The first set of human subjects regulations were elaborated by the then nascent National Institutes of Health. However, the true watershed event in US research ethics was the description of the Tuskeegee experiment. Officially titled “ Tuskegee syphilis study or Public Health Service syphilis study,” the Tuskegee experiment, at least in its initial conception, was a scientifically valid observational study of the natural history of syphilis. When this started in 1932, syphilis was a major health problem with no cure and which created a hugely varied pantheon of symptoms. A similar study was under way in Sweden at the time. Unfortunately, when it became known that syphilis could be cured with penicillin in the mid 1940s, the scientists involved did not stop or redesign the study. The subjects were all male African-American prisoners in southern jails who had no idea that they were part of a research study. The national scandal that
Table 30.1. The Nuremberg Code
erupted led to the formation of the National Bioethics Commission and the elaboration of what became known as the Belmont Report.
The Belmont Report elaborated three basic principles: autonomy, beneficence, and justice, which remain the ethical underpinnings of American human research protections.3 This was soon followed by federal regulations that created a standard for evaluation, review and consenting for humans participating in research subjects. The role of Institutional Review Boards (IRBs) was carefully described “The IRB shall be sufficiently qualified through the experience and expertise of its members and the diversity of the members, including consideration of race, gender, and cultural backgrounds and sensitivity to such issues as community attitudes, to promote respect for its advice and counsel in safeguarding the rights and welfare of human subjects…the IRB shall be able to ascertain the acceptability of proposed research in terms of institutional commitments and regulations, applicable law, and standards of professional conduct…The IRB shall therefore include persons knowledgeable in these areas.”4
Of note, there are two separate, related, but distinct sets of regulations in the USs. Most research undertaken at medical schools with funding from the NIH are governed by the Department of Health and Human Services Protection of Human Subjects found at 45 CFR 46 (CFR = Code of Federal Regulations). However, there is a separate, similar, but not identical set of regulations that govern the Food and Drug Administration. Anyone proposing to submit a drug for FDA approval must follow those regulations.5 In many cases, both sets of regulations apply simultaneously.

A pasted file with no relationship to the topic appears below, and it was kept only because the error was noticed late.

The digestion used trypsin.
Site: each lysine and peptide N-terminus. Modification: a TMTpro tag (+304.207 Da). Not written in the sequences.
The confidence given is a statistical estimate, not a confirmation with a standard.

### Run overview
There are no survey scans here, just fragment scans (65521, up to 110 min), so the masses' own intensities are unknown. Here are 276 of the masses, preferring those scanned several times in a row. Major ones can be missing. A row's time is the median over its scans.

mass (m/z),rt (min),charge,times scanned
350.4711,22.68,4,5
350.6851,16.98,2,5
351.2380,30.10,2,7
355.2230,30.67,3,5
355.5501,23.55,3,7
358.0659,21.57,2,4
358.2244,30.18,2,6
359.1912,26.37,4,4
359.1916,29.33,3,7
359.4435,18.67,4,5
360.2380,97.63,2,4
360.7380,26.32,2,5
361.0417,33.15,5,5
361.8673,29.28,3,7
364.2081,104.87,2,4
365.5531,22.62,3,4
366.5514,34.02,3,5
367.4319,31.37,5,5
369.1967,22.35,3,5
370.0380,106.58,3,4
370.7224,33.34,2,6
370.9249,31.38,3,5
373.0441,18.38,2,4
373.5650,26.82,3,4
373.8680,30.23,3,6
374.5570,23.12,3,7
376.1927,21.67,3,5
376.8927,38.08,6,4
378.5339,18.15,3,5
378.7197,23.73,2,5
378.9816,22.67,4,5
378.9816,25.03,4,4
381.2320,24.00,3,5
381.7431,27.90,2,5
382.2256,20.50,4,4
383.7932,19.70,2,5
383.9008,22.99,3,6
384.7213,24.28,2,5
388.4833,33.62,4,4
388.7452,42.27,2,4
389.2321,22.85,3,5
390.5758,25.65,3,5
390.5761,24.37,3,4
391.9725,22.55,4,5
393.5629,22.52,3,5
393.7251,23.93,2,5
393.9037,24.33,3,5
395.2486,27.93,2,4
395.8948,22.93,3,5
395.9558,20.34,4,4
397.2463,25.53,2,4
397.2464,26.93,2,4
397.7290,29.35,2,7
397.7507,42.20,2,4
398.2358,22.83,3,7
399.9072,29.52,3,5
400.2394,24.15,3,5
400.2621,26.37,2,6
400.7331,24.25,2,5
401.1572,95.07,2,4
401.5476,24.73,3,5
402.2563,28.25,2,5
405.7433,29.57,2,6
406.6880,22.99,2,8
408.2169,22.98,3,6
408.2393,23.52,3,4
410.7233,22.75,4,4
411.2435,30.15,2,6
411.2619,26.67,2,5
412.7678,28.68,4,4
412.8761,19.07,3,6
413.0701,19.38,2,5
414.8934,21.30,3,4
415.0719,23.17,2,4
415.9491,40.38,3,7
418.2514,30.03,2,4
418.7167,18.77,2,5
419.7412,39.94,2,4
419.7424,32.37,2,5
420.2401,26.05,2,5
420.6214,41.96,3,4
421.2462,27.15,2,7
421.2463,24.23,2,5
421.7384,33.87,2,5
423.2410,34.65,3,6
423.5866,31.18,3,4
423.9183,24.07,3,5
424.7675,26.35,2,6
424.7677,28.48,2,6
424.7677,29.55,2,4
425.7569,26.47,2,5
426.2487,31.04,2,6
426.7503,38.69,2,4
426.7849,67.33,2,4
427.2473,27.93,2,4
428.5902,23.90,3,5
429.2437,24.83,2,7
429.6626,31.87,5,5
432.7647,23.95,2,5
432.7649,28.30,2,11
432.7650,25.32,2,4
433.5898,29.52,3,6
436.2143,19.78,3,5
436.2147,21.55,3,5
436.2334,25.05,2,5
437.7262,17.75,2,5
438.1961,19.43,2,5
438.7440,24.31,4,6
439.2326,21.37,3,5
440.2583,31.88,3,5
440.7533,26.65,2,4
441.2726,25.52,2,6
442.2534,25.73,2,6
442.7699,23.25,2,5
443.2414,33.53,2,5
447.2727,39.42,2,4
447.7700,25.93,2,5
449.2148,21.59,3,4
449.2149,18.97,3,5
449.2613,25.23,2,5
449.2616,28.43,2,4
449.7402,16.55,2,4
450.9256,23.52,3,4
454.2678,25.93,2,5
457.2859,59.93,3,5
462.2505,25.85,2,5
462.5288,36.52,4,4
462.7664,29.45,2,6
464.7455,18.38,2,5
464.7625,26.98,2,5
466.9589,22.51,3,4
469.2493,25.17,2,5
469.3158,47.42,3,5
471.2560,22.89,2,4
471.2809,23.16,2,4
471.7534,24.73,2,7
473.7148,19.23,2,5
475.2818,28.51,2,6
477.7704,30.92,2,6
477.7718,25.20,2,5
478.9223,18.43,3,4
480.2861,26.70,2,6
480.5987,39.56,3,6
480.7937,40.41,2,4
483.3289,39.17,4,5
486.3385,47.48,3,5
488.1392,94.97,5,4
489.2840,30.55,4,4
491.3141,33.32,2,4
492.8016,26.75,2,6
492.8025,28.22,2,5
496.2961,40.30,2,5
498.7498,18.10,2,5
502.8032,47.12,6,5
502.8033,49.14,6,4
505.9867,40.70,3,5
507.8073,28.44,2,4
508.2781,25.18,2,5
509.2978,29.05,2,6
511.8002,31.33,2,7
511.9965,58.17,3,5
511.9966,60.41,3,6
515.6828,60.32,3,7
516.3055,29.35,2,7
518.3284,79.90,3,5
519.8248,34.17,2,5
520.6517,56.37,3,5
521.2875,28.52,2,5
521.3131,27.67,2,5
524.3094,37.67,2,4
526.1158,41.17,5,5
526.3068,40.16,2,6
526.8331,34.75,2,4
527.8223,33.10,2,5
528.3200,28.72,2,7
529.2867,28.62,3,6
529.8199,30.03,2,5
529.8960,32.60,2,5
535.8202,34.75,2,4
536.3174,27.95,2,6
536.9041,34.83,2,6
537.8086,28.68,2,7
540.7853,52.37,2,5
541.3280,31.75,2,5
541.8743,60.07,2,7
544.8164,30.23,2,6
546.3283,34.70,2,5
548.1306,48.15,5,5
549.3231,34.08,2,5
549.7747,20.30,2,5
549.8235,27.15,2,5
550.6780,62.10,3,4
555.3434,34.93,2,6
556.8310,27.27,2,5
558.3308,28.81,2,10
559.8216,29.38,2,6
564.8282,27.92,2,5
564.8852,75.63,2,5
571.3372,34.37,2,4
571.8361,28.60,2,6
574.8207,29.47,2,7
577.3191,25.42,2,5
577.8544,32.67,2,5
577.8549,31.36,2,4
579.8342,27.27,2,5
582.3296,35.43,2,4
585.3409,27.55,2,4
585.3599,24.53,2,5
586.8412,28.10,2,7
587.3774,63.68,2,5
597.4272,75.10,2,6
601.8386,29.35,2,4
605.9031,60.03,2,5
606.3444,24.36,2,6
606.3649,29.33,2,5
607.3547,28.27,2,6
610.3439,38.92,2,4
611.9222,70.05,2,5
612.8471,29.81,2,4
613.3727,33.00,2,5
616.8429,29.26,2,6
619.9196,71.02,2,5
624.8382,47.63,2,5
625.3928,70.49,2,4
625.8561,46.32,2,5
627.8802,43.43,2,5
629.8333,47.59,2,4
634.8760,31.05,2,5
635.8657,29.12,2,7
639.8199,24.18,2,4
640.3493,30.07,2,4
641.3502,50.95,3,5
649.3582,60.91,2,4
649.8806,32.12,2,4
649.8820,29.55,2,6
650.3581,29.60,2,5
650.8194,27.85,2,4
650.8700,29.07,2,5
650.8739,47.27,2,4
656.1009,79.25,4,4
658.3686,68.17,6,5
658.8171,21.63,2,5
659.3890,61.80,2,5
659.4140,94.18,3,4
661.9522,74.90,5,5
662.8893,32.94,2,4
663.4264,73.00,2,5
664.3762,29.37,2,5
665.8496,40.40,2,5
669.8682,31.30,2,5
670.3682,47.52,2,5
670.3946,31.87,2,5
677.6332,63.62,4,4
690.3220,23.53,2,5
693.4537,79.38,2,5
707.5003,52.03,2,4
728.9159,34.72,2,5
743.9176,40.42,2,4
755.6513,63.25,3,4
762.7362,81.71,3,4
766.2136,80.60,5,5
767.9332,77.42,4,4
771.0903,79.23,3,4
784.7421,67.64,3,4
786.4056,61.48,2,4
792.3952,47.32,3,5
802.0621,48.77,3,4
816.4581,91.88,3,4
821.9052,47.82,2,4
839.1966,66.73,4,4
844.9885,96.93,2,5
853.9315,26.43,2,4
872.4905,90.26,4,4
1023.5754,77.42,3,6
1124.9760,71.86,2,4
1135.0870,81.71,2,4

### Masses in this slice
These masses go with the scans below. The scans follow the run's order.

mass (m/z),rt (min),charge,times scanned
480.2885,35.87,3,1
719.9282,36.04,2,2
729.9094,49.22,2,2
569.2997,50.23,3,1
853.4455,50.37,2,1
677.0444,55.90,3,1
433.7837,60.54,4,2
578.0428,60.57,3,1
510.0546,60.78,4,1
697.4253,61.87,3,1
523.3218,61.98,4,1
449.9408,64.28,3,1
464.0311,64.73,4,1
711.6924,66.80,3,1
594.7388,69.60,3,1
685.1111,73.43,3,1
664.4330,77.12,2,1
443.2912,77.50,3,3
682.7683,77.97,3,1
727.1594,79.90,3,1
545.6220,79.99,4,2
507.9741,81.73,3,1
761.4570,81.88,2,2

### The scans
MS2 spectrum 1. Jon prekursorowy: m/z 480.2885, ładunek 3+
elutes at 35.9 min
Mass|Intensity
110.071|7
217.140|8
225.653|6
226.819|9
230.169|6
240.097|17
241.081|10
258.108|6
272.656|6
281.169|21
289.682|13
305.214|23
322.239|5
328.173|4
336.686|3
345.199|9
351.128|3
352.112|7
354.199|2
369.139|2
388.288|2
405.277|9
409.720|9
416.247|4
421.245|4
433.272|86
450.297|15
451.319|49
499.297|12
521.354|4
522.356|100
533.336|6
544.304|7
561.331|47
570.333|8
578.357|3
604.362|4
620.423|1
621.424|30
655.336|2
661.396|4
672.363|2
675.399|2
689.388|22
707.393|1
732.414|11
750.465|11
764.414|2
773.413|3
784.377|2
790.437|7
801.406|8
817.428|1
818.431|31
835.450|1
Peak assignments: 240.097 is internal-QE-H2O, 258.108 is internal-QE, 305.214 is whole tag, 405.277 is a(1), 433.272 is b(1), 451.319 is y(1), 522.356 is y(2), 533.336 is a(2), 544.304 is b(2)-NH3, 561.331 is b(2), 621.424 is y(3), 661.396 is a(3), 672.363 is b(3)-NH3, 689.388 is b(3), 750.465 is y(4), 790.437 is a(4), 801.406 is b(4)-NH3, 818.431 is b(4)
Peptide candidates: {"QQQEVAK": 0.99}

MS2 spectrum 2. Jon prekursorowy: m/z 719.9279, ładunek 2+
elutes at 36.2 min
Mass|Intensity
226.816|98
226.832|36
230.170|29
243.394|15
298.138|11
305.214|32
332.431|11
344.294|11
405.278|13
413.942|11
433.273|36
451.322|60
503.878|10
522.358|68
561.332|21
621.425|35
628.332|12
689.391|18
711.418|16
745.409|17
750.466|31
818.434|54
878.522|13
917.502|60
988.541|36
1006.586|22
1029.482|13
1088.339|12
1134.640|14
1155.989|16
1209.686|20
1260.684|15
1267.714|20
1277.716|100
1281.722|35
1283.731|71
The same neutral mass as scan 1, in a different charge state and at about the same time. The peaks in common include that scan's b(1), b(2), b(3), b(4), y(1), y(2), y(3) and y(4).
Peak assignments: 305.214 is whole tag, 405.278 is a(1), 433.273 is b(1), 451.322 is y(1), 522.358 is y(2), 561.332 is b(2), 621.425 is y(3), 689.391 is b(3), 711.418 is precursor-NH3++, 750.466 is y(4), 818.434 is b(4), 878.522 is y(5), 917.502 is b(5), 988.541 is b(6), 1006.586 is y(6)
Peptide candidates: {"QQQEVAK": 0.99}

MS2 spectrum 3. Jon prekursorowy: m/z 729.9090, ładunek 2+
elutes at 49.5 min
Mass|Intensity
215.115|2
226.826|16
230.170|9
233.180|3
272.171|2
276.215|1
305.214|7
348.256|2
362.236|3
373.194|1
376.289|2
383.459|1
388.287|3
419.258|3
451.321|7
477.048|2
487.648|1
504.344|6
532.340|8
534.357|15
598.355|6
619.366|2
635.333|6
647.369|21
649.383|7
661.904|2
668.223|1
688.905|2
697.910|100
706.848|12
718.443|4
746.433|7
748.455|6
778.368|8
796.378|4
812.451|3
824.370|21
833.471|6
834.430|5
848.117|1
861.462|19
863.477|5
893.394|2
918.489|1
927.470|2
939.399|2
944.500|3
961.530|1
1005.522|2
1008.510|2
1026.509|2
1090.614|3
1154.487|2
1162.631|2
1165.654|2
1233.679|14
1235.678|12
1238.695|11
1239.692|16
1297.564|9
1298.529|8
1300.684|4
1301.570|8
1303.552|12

Even with this set of regulations in place, IRBs remained somewhat sleepy backwaters of compliance in major medical schools. Following another series of scandals, federal authorities removed the authorization to use federal monies for research from a number of major educational institutions in the late 1980s and early 1990s. This resulted in a major overhaul and significant augmentation of the human subjects protections programs in all major schools and the rapid evolution of independent institutional review boards. Since that time, there has been an appreciation that human subjects protections is a profession, which has evolved it’s own certification process for individuals (CIP – certified IRB professional) and an accreditation process for programs (AAHRPP – Association for the Accreditation of Human Research Protection Programs).
IRBs have frequently been referred to as ethics boards and indeed the charge includes the assessment of the ethics of a proposed study. However, in practice modern IRBs are responsible for assuring that investigators are in compliance with the regulations regarding human subjects research. Thus, the content of informed consent documents, which is delineated in US federal regulations and compliance with specific protections afforded to special groups of potential participants are required activities that IRBs must document. This compliance function frequently appears to take precedence over the pure ethics of a clinical trial. Whether this type of review is more or less beneficial to the goal of protecting human subjects is an interesting ethical question in its own right, but one beyond the scope of this chapter.
In the index case presented above, both the IRB and the investigator apparently failed to properly identify a specific risk. This failure could be described as a failure of the principle of beneficence, and nonmaleficenc (the principle to do no harm). It can also be seen as having severely limited the autonomy of the participants, whom, in the absence of a potentially critical piece of information, might not have been able to make an informed decision regarding their participation. Appropriate actions following the identification of such risks should include the notification of participants.
Determination of risk, risk/benefit ratio, and risk management